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Allen Park — Over the next several days, leading up to the NFL Draft, we’ll take a position-by-position look at the Detroit Lions’ roster situation and evaluate how the team might address these positions during the event. Today: Quarterback

■ Current roster: Matthew Stafford, Jake Rudock, Matt Cassel

■ Top prospects: Sam Darnold, Josh Rosen, Josh Allen, Baker Mayfield, Lamar Jackson

■ Day 2 options: None for Lions

■ Late-round fits: Kyle Lauletta, Nic Shimonek, Mike White

Short-term need: One out of 10

■ Long-term need: Four out of 10

■ Analysis: It’s been nearly a decade since the Lions were searching for a franchise quarterback, and with Matthew Stafford entering the first season of a five-year extension, the team shouldn’t have to worry about selecting a passer in the early rounds of the next few drafts.

But there are always several teams looking for long-term solutions under center, and this year’s deep group of prospects at the top of the class bodes well for the Lions, picking at No. 20, because each quarterback taken early pushes players at other positions further down the board.

From a national perspective, where the top five quarterbacks end up is the most compelling story of the opening round. The Cleveland Browns hold the top pick and, after passing up the likes of Carson Wentz, Mitch Trubisky and Deshaun Watson the past two years, are expected to take their preferred QB first overall this year.

Who that will be is still unclear. USC’s Sam Darnold appears to be the safe choice, but more and more analysts are reading the tea leaves with new general manager John Dorsey and his affinity for power arms, projecting Wyoming’s Josh Allen to be the target.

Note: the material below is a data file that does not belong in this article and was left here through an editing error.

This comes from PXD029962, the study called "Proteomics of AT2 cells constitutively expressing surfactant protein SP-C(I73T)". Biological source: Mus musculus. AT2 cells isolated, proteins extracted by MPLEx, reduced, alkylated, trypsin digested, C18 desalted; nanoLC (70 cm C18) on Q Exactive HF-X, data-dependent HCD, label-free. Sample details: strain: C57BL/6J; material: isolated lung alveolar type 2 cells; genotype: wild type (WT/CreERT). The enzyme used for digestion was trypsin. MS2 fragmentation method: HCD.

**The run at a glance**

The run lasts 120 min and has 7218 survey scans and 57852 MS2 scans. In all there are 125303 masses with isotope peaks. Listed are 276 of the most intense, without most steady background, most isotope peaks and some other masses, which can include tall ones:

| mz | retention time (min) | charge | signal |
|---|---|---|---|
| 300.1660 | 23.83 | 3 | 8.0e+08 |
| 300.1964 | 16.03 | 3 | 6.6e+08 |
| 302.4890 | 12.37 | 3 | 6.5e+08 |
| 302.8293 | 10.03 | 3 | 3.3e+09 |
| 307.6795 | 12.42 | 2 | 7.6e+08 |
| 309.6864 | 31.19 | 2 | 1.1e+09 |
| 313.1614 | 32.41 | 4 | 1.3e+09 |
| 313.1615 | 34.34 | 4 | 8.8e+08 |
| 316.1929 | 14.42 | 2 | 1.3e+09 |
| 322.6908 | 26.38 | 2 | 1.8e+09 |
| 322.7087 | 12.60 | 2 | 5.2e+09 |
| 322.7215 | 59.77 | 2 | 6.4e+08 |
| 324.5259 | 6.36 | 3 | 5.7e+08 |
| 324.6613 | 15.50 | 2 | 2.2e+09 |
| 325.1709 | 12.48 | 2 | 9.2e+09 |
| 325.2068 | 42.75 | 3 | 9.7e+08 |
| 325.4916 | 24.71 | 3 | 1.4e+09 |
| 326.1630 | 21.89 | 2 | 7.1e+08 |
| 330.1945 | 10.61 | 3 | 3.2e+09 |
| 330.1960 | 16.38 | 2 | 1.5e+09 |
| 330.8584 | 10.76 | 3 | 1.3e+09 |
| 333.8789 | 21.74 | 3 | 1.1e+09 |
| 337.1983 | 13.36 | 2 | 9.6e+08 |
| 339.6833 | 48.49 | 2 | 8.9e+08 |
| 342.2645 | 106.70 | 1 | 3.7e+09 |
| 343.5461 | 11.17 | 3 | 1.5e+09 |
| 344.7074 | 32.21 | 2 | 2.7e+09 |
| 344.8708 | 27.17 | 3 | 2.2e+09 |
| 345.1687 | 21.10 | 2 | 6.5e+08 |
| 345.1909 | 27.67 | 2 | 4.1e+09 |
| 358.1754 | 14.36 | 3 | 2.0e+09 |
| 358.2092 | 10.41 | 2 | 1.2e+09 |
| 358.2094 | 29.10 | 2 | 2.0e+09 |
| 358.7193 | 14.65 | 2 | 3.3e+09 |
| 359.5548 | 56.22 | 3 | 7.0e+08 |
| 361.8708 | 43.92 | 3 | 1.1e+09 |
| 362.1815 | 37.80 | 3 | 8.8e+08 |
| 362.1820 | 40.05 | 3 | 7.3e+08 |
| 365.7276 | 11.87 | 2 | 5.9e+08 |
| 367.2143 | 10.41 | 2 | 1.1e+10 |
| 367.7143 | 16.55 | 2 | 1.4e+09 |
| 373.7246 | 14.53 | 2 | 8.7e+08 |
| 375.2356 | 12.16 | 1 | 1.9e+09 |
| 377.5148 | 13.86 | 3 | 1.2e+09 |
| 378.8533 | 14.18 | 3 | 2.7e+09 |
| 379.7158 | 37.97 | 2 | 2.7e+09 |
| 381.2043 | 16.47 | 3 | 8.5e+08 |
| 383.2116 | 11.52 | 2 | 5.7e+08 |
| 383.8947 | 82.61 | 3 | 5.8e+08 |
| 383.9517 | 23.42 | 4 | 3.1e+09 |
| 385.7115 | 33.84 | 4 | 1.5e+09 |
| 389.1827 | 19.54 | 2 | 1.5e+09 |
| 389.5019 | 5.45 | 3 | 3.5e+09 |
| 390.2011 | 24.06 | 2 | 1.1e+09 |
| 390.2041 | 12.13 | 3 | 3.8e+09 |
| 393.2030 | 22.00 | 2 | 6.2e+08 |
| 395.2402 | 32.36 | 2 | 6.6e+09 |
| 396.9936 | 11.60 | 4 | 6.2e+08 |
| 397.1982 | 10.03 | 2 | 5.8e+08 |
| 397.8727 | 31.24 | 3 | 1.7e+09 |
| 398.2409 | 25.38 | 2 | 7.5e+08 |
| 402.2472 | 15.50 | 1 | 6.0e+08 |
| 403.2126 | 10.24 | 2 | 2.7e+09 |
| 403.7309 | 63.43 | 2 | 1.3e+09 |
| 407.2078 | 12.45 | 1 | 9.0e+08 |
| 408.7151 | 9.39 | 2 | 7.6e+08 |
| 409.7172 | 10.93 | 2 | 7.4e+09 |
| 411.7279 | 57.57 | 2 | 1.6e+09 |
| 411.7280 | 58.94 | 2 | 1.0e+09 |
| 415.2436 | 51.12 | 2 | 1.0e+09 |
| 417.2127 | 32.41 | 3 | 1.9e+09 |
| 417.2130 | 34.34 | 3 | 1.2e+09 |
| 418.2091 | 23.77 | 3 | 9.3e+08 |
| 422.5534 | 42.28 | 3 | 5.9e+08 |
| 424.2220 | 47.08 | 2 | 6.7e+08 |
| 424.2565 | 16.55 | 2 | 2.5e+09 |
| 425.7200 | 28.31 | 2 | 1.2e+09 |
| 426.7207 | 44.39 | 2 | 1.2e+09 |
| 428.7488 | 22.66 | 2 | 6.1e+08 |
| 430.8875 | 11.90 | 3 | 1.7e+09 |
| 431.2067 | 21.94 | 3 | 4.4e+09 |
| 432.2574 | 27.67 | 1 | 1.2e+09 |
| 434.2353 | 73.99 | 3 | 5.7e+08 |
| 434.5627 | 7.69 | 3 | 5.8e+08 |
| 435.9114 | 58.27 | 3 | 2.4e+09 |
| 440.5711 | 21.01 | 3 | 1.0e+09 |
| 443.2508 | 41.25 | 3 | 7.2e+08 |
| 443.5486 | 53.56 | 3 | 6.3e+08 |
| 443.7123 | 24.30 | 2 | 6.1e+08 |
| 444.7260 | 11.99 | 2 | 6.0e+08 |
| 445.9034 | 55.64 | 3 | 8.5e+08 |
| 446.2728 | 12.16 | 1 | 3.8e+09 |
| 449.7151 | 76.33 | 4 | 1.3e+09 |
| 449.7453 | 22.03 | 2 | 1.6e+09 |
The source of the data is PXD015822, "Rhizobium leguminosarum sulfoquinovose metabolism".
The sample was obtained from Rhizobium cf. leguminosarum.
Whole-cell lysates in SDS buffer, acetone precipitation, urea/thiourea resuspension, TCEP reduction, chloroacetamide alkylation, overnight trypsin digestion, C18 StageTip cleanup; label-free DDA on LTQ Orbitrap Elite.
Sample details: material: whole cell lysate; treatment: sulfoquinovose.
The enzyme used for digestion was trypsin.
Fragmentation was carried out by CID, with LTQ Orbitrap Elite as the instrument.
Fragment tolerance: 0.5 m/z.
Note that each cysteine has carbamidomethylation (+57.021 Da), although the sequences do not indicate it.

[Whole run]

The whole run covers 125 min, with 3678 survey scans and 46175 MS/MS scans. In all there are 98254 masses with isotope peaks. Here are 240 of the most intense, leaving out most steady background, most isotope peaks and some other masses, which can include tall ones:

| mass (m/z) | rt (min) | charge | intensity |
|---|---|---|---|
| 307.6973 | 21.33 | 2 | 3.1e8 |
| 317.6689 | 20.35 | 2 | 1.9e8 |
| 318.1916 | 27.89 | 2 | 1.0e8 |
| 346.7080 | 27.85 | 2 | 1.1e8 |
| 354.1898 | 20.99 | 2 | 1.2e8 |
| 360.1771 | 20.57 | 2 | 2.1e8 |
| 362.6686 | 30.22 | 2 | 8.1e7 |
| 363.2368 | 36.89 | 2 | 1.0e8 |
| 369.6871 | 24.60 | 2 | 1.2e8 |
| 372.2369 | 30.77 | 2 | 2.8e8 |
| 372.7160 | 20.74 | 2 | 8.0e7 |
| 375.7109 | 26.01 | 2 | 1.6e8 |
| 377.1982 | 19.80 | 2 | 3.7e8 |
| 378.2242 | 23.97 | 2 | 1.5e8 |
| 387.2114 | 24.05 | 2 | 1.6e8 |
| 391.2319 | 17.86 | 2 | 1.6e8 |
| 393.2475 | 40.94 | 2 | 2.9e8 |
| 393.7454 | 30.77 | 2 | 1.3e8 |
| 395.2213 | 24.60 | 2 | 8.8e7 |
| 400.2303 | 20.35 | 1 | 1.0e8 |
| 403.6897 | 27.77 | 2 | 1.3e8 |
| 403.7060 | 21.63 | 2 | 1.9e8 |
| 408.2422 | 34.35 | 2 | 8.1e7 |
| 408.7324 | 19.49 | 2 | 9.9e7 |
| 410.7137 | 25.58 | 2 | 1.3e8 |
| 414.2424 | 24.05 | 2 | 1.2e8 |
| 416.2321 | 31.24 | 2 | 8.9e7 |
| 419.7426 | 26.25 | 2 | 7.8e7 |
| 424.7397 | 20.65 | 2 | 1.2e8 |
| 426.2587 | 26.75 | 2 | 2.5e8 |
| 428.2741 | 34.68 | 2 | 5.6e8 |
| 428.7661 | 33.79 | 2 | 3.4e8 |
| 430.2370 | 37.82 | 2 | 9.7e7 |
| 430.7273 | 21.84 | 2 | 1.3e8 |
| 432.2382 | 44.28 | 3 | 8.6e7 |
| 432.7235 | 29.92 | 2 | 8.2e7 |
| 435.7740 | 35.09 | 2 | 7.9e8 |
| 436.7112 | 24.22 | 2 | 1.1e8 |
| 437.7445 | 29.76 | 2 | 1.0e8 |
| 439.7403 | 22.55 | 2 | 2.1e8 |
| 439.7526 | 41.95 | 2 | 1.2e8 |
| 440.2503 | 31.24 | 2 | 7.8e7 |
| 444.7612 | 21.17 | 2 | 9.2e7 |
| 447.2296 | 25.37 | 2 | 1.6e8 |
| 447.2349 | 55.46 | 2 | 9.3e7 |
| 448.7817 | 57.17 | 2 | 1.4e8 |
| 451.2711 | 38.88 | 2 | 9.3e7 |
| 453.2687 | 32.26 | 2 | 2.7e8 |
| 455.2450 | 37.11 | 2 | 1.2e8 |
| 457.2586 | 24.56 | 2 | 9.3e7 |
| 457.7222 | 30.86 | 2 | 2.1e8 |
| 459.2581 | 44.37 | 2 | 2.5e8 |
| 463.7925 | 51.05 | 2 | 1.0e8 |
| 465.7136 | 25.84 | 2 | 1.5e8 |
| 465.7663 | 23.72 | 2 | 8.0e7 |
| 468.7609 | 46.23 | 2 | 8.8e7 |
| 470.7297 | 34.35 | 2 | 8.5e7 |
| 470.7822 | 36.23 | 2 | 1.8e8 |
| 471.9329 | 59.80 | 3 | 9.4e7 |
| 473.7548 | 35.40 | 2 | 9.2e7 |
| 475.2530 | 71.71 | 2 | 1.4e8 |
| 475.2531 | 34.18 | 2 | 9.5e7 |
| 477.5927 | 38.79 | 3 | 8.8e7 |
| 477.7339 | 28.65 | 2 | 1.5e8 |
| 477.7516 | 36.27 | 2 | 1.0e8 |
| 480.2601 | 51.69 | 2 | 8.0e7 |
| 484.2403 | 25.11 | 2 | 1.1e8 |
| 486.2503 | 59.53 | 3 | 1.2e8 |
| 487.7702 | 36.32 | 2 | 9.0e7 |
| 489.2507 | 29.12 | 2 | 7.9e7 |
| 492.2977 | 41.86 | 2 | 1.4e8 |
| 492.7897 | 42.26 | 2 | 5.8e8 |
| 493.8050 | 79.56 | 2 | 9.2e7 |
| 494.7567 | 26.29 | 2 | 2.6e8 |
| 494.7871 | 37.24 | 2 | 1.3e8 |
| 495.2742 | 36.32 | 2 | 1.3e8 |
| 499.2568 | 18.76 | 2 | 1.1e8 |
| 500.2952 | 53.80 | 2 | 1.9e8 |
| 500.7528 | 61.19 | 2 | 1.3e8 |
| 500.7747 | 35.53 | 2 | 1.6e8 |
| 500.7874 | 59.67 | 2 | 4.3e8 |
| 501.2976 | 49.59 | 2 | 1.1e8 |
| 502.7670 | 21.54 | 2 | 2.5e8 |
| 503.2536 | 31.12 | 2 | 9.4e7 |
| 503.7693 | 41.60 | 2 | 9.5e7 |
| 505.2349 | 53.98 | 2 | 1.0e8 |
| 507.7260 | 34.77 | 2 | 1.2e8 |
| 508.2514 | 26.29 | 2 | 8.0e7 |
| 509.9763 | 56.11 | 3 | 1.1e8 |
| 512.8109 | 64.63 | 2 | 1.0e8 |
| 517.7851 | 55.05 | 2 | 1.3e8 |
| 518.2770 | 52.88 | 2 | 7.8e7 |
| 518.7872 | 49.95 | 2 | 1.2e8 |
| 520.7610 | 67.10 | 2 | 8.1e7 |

There’s also a strong possibility quarterbacks are selected with the next two picks. The Giants have insisted they’re good with Eli Manning, but he’s 37. So if Darnold is still on the board, he’ll be tough to pass up as the heir apparent. And the Jets made a trade to move up from No. 6 to No. 3 last month with the focus on landing a top passer, whether that’s Baker Mayfield or Josh Rosen.

Other teams in the top 15 who could draft a quarterback include the Broncos, Bills, Dolphins and Cardinals.

As for the Lions, at first glance, they don’t appear to have a need. Beyond Stafford, the team has two capable backup options in Jake Rudock and Matt Cassel. Rudock, a sixth-round pick in 2016, held the role last season, while Cassel, a 14-year veteran, has 81 starts under his belt.

But the Lions didn’t have an obvious need last year, either, but used a sixth-round pick on Brad Kaaya when the value became too good to pass up. That seems less likely this year, given the Lions currently have a league-low six selections, but you never know with general manager Bob Quinn.

One option the Lions have done their homework on during the leadup to the draft is Richmond’s Kyle Lauletta. The small-school standout’s arm strength is often brought up by analysts as the concern that anchors his stock, but Lauletta is considered accurate, smart and a strong leader.

Whether Rudock or Cassel ultimately emerges as Stafford’s backup, there’s a good chance the Lions have someone different in 2019. Cassel is on a one-year deal and Rudock is due for a pay raise as a restricted free agent, a price tag the Lions might not want to pay. That’s another reason drafting and developing a replacement can’t be ruled out.

More coverage

No pressure, Lions: Pass rush could use jolt in draft

Patricia likes LBs, but would Lions take one in first round?

Lions could be on guard for OL upgrade early in draft

Draft offers Lions potential to tap at defensive tackle

Lions must dive in deep draft pool for running backs

jdrogers@detroitnews.com

twitter.com/Justin_Rogers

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